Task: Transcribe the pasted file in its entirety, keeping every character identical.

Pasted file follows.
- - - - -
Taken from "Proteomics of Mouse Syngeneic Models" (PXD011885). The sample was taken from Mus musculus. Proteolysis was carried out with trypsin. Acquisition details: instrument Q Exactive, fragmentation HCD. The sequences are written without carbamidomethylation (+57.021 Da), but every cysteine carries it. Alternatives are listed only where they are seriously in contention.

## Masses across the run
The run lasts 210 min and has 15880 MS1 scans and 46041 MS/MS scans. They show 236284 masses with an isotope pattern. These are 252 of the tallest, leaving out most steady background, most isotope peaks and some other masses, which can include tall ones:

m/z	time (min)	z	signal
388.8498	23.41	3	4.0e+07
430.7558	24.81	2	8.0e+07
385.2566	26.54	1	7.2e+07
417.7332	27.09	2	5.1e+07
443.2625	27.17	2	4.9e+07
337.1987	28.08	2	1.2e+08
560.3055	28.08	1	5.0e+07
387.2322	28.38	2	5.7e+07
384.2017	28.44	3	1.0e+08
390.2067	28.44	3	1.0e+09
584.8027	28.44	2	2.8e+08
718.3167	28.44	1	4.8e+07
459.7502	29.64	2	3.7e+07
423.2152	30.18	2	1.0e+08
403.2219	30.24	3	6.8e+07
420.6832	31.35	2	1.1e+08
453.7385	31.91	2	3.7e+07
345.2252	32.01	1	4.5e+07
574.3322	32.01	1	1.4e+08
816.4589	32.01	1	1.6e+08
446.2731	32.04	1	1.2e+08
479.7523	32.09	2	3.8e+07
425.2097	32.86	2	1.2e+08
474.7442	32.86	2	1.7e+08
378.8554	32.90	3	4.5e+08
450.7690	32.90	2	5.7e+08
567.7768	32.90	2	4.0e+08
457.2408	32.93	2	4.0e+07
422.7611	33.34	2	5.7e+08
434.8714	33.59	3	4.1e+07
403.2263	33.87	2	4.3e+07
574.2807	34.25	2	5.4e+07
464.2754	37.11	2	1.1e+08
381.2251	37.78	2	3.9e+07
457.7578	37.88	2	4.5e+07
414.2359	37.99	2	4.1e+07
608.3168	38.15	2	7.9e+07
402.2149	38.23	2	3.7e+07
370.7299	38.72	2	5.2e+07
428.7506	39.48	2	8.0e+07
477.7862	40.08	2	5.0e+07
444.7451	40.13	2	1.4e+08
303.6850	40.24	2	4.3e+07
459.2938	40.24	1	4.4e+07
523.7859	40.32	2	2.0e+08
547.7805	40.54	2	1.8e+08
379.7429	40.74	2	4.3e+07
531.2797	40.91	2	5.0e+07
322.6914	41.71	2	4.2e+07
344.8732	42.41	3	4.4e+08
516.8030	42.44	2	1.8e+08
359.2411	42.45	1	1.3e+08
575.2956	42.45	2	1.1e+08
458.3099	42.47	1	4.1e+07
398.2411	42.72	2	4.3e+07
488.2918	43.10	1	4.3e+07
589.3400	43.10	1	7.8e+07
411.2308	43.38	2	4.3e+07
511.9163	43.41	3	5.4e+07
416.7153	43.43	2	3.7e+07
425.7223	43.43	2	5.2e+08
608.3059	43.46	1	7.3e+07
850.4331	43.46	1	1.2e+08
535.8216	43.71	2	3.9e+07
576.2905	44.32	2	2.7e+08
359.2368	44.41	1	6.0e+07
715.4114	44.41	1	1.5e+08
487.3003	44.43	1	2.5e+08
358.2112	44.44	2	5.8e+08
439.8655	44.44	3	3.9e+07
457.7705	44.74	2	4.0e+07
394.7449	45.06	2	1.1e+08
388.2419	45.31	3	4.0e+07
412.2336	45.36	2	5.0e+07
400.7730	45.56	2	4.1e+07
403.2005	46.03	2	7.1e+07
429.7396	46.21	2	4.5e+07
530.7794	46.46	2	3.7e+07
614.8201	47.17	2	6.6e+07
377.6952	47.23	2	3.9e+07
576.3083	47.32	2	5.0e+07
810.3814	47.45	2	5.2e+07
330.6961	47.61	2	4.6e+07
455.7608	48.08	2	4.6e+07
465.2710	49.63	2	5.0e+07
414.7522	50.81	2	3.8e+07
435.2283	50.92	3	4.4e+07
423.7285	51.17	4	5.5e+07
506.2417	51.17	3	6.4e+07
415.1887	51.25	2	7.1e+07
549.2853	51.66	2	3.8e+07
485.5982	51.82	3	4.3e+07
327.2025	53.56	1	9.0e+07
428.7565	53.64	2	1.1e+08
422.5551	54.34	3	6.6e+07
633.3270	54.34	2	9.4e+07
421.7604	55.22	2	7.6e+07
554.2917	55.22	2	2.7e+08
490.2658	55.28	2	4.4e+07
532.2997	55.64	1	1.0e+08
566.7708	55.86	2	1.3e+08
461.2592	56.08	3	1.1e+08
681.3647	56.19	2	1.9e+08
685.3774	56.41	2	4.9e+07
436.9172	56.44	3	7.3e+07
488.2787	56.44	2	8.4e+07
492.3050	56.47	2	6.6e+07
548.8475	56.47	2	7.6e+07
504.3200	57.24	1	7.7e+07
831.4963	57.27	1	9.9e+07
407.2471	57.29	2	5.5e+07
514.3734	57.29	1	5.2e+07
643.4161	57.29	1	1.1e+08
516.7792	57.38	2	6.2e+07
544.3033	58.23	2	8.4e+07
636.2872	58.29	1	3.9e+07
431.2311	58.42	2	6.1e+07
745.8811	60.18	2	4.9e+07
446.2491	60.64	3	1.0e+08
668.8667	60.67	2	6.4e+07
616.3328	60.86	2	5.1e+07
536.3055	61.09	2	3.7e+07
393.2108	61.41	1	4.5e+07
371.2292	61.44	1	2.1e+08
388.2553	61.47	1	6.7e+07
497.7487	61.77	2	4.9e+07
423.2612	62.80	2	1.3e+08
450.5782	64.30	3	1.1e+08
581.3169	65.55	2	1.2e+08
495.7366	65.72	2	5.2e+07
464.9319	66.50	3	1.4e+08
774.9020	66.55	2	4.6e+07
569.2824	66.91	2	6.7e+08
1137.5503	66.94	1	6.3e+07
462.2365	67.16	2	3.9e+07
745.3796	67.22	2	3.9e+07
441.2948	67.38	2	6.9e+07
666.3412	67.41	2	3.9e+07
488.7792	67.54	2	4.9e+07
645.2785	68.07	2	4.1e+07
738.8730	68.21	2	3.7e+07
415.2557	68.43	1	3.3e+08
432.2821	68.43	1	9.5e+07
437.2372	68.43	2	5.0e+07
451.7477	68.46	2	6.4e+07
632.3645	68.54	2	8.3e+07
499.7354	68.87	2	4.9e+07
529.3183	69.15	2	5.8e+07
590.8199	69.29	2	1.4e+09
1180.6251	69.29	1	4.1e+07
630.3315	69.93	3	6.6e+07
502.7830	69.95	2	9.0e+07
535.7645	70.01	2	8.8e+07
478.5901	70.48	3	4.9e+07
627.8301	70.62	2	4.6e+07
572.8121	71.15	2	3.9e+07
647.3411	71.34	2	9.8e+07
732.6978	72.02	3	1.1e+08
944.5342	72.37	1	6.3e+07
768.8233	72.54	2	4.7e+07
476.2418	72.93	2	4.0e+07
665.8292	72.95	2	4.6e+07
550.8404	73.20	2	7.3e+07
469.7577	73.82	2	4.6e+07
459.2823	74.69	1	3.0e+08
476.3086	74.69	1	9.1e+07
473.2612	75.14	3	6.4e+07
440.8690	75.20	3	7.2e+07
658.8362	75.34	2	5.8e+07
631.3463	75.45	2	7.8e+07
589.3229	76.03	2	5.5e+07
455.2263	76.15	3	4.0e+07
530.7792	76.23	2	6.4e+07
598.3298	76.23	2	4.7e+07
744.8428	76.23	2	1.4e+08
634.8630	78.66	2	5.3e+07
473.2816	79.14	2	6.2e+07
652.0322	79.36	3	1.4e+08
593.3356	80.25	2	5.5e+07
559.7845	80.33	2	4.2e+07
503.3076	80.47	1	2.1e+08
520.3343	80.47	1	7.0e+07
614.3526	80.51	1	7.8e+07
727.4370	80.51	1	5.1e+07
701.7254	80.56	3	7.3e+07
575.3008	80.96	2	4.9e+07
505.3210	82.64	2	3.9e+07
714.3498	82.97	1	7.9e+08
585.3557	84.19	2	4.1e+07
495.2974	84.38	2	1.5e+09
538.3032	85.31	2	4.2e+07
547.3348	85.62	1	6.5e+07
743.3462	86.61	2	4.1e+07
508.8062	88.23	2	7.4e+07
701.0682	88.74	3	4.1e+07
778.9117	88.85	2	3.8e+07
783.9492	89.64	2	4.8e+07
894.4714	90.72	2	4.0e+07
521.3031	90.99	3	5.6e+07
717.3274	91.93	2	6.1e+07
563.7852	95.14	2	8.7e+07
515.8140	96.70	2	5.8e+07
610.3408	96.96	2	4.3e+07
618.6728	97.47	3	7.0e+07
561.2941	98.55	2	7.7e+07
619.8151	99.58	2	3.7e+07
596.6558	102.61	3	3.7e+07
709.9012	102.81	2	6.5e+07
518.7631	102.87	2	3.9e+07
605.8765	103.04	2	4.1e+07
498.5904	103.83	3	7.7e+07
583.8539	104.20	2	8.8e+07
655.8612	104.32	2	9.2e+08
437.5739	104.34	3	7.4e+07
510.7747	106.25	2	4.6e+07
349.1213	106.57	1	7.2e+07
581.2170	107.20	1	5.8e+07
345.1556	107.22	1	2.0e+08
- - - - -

Taken from "Proteomics of Mouse Syngeneic Models" (PXD011885). The sample was taken from Mus musculus. Proteolysis was carried out with trypsin. Acquisition details: instrument Q Exactive, fragmentation HCD. The sequences are written without carbamidomethylation (+57.021 Da), but every cysteine carries it. Alternatives are listed only where they are seriously in contention.

## Masses across the run
The run lasts 210 min and has 15880 MS1 scans and 46041 MS/MS scans. They show 236284 masses with an isotope pattern. These are 252 of the tallest, leaving out most steady background, most isotope peaks and some other masses, which can include tall ones:

m/z	time (min)	z	signal
388.8498	23.41	3	4.0e+07
430.7558	24.81	2	8.0e+07
385.2566	26.54	1	7.2e+07
417.7332	27.09	2	5.1e+07
443.2625	27.17	2	4.9e+07
337.1987	28.08	2	1.2e+08
560.3055	28.08	1	5.0e+07
387.2322	28.38	2	5.7e+07
384.2017	28.44	3	1.0e+08
390.2067	28.44	3	1.0e+09
584.8027	28.44	2	2.8e+08
718.3167	28.44	1	4.8e+07
459.7502	29.64	2	3.7e+07
423.2152	30.18	2	1.0e+08
403.2219	30.24	3	6.8e+07
420.6832	31.35	2	1.1e+08
453.7385	31.91	2	3.7e+07
345.2252	32.01	1	4.5e+07
574.3322	32.01	1	1.4e+08
816.4589	32.01	1	1.6e+08
446.2731	32.04	1	1.2e+08
479.7523	32.09	2	3.8e+07
425.2097	32.86	2	1.2e+08
474.7442	32.86	2	1.7e+08
378.8554	32.90	3	4.5e+08
450.7690	32.90	2	5.7e+08
567.7768	32.90	2	4.0e+08
457.2408	32.93	2	4.0e+07
422.7611	33.34	2	5.7e+08
434.8714	33.59	3	4.1e+07
403.2263	33.87	2	4.3e+07
574.2807	34.25	2	5.4e+07
464.2754	37.11	2	1.1e+08
381.2251	37.78	2	3.9e+07
457.7578	37.88	2	4.5e+07
414.2359	37.99	2	4.1e+07
608.3168	38.15	2	7.9e+07
402.2149	38.23	2	3.7e+07
370.7299	38.72	2	5.2e+07
428.7506	39.48	2	8.0e+07
477.7862	40.08	2	5.0e+07
444.7451	40.13	2	1.4e+08
303.6850	40.24	2	4.3e+07
459.2938	40.24	1	4.4e+07
523.7859	40.32	2	2.0e+08
547.7805	40.54	2	1.8e+08
379.7429	40.74	2	4.3e+07
531.2797	40.91	2	5.0e+07
322.6914	41.71	2	4.2e+07
344.8732	42.41	3	4.4e+08
516.8030	42.44	2	1.8e+08
359.2411	42.45	1	1.3e+08
575.2956	42.45	2	1.1e+08
458.3099	42.47	1	4.1e+07
398.2411	42.72	2	4.3e+07
488.2918	43.10	1	4.3e+07
589.3400	43.10	1	7.8e+07
411.2308	43.38	2	4.3e+07
511.9163	43.41	3	5.4e+07
416.7153	43.43	2	3.7e+07
425.7223	43.43	2	5.2e+08
608.3059	43.46	1	7.3e+07
850.4331	43.46	1	1.2e+08
535.8216	43.71	2	3.9e+07
576.2905	44.32	2	2.7e+08
359.2368	44.41	1	6.0e+07
715.4114	44.41	1	1.5e+08
487.3003	44.43	1	2.5e+08
358.2112	44.44	2	5.8e+08
439.8655	44.44	3	3.9e+07
457.7705	44.74	2	4.0e+07
394.7449	45.06	2	1.1e+08
388.2419	45.31	3	4.0e+07
412.2336	45.36	2	5.0e+07
400.7730	45.56	2	4.1e+07
403.2005	46.03	2	7.1e+07
429.7396	46.21	2	4.5e+07
530.7794	46.46	2	3.7e+07
614.8201	47.17	2	6.6e+07
377.6952	47.23	2	3.9e+07
576.3083	47.32	2	5.0e+07
810.3814	47.45	2	5.2e+07
330.6961	47.61	2	4.6e+07
455.7608	48.08	2	4.6e+07
465.2710	49.63	2	5.0e+07
414.7522	50.81	2	3.8e+07
435.2283	50.92	3	4.4e+07
423.7285	51.17	4	5.5e+07
506.2417	51.17	3	6.4e+07
415.1887	51.25	2	7.1e+07
549.2853	51.66	2	3.8e+07
485.5982	51.82	3	4.3e+07
327.2025	53.56	1	9.0e+07
428.7565	53.64	2	1.1e+08
422.5551	54.34	3	6.6e+07
633.3270	54.34	2	9.4e+07
421.7604	55.22	2	7.6e+07
554.2917	55.22	2	2.7e+08
490.2658	55.28	2	4.4e+07
532.2997	55.64	1	1.0e+08
566.7708	55.86	2	1.3e+08
461.2592	56.08	3	1.1e+08
681.3647	56.19	2	1.9e+08
685.3774	56.41	2	4.9e+07
436.9172	56.44	3	7.3e+07
488.2787	56.44	2	8.4e+07
492.3050	56.47	2	6.6e+07
548.8475	56.47	2	7.6e+07
504.3200	57.24	1	7.7e+07
831.4963	57.27	1	9.9e+07
407.2471	57.29	2	5.5e+07
514.3734	57.29	1	5.2e+07
643.4161	57.29	1	1.1e+08
516.7792	57.38	2	6.2e+07
544.3033	58.23	2	8.4e+07
636.2872	58.29	1	3.9e+07
431.2311	58.42	2	6.1e+07
745.8811	60.18	2	4.9e+07
446.2491	60.64	3	1.0e+08
668.8667	60.67	2	6.4e+07
616.3328	60.86	2	5.1e+07
536.3055	61.09	2	3.7e+07
393.2108	61.41	1	4.5e+07
371.2292	61.44	1	2.1e+08
388.2553	61.47	1	6.7e+07
497.7487	61.77	2	4.9e+07
423.2612	62.80	2	1.3e+08
450.5782	64.30	3	1.1e+08
581.3169	65.55	2	1.2e+08
495.7366	65.72	2	5.2e+07
464.9319	66.50	3	1.4e+08
774.9020	66.55	2	4.6e+07
569.2824	66.91	2	6.7e+08
1137.5503	66.94	1	6.3e+07
462.2365	67.16	2	3.9e+07
745.3796	67.22	2	3.9e+07
441.2948	67.38	2	6.9e+07
666.3412	67.41	2	3.9e+07
488.7792	67.54	2	4.9e+07
645.2785	68.07	2	4.1e+07
738.8730	68.21	2	3.7e+07
415.2557	68.43	1	3.3e+08
432.2821	68.43	1	9.5e+07
437.2372	68.43	2	5.0e+07
451.7477	68.46	2	6.4e+07
632.3645	68.54	2	8.3e+07
499.7354	68.87	2	4.9e+07
529.3183	69.15	2	5.8e+07
590.8199	69.29	2	1.4e+09
1180.6251	69.29	1	4.1e+07
630.3315	69.93	3	6.6e+07
502.7830	69.95	2	9.0e+07
535.7645	70.01	2	8.8e+07
478.5901	70.48	3	4.9e+07
627.8301	70.62	2	4.6e+07
572.8121	71.15	2	3.9e+07
647.3411	71.34	2	9.8e+07
732.6978	72.02	3	1.1e+08
944.5342	72.37	1	6.3e+07
768.8233	72.54	2	4.7e+07
476.2418	72.93	2	4.0e+07
665.8292	72.95	2	4.6e+07
550.8404	73.20	2	7.3e+07
469.7577	73.82	2	4.6e+07
459.2823	74.69	1	3.0e+08
476.3086	74.69	1	9.1e+07
473.2612	75.14	3	6.4e+07
440.8690	75.20	3	7.2e+07
658.8362	75.34	2	5.8e+07
631.3463	75.45	2	7.8e+07
589.3229	76.03	2	5.5e+07
455.2263	76.15	3	4.0e+07
530.7792	76.23	2	6.4e+07
598.3298	76.23	2	4.7e+07
744.8428	76.23	2	1.4e+08
634.8630	78.66	2	5.3e+07
473.2816	79.14	2	6.2e+07
652.0322	79.36	3	1.4e+08
593.3356	80.25	2	5.5e+07
559.7845	80.33	2	4.2e+07
503.3076	80.47	1	2.1e+08
520.3343	80.47	1	7.0e+07
614.3526	80.51	1	7.8e+07
727.4370	80.51	1	5.1e+07
701.7254	80.56	3	7.3e+07
575.3008	80.96	2	4.9e+07
505.3210	82.64	2	3.9e+07
714.3498	82.97	1	7.9e+08
585.3557	84.19	2	4.1e+07
495.2974	84.38	2	1.5e+09
538.3032	85.31	2	4.2e+07
547.3348	85.62	1	6.5e+07
743.3462	86.61	2	4.1e+07
508.8062	88.23	2	7.4e+07
701.0682	88.74	3	4.1e+07
778.9117	88.85	2	3.8e+07
783.9492	89.64	2	4.8e+07
894.4714	90.72	2	4.0e+07
521.3031	90.99	3	5.6e+07
717.3274	91.93	2	6.1e+07
563.7852	95.14	2	8.7e+07
515.8140	96.70	2	5.8e+07
610.3408	96.96	2	4.3e+07
618.6728	97.47	3	7.0e+07
561.2941	98.55	2	7.7e+07
619.8151	99.58	2	3.7e+07
596.6558	102.61	3	3.7e+07
709.9012	102.81	2	6.5e+07
518.7631	102.87	2	3.9e+07
605.8765	103.04	2	4.1e+07
498.5904	103.83	3	7.7e+07
583.8539	104.20	2	8.8e+07
655.8612	104.32	2	9.2e+08
437.5739	104.34	3	7.4e+07
510.7747	106.25	2	4.6e+07
349.1213	106.57	1	7.2e+07
581.2170	107.20	1	5.8e+07
345.1556	107.22	1	2.0e+08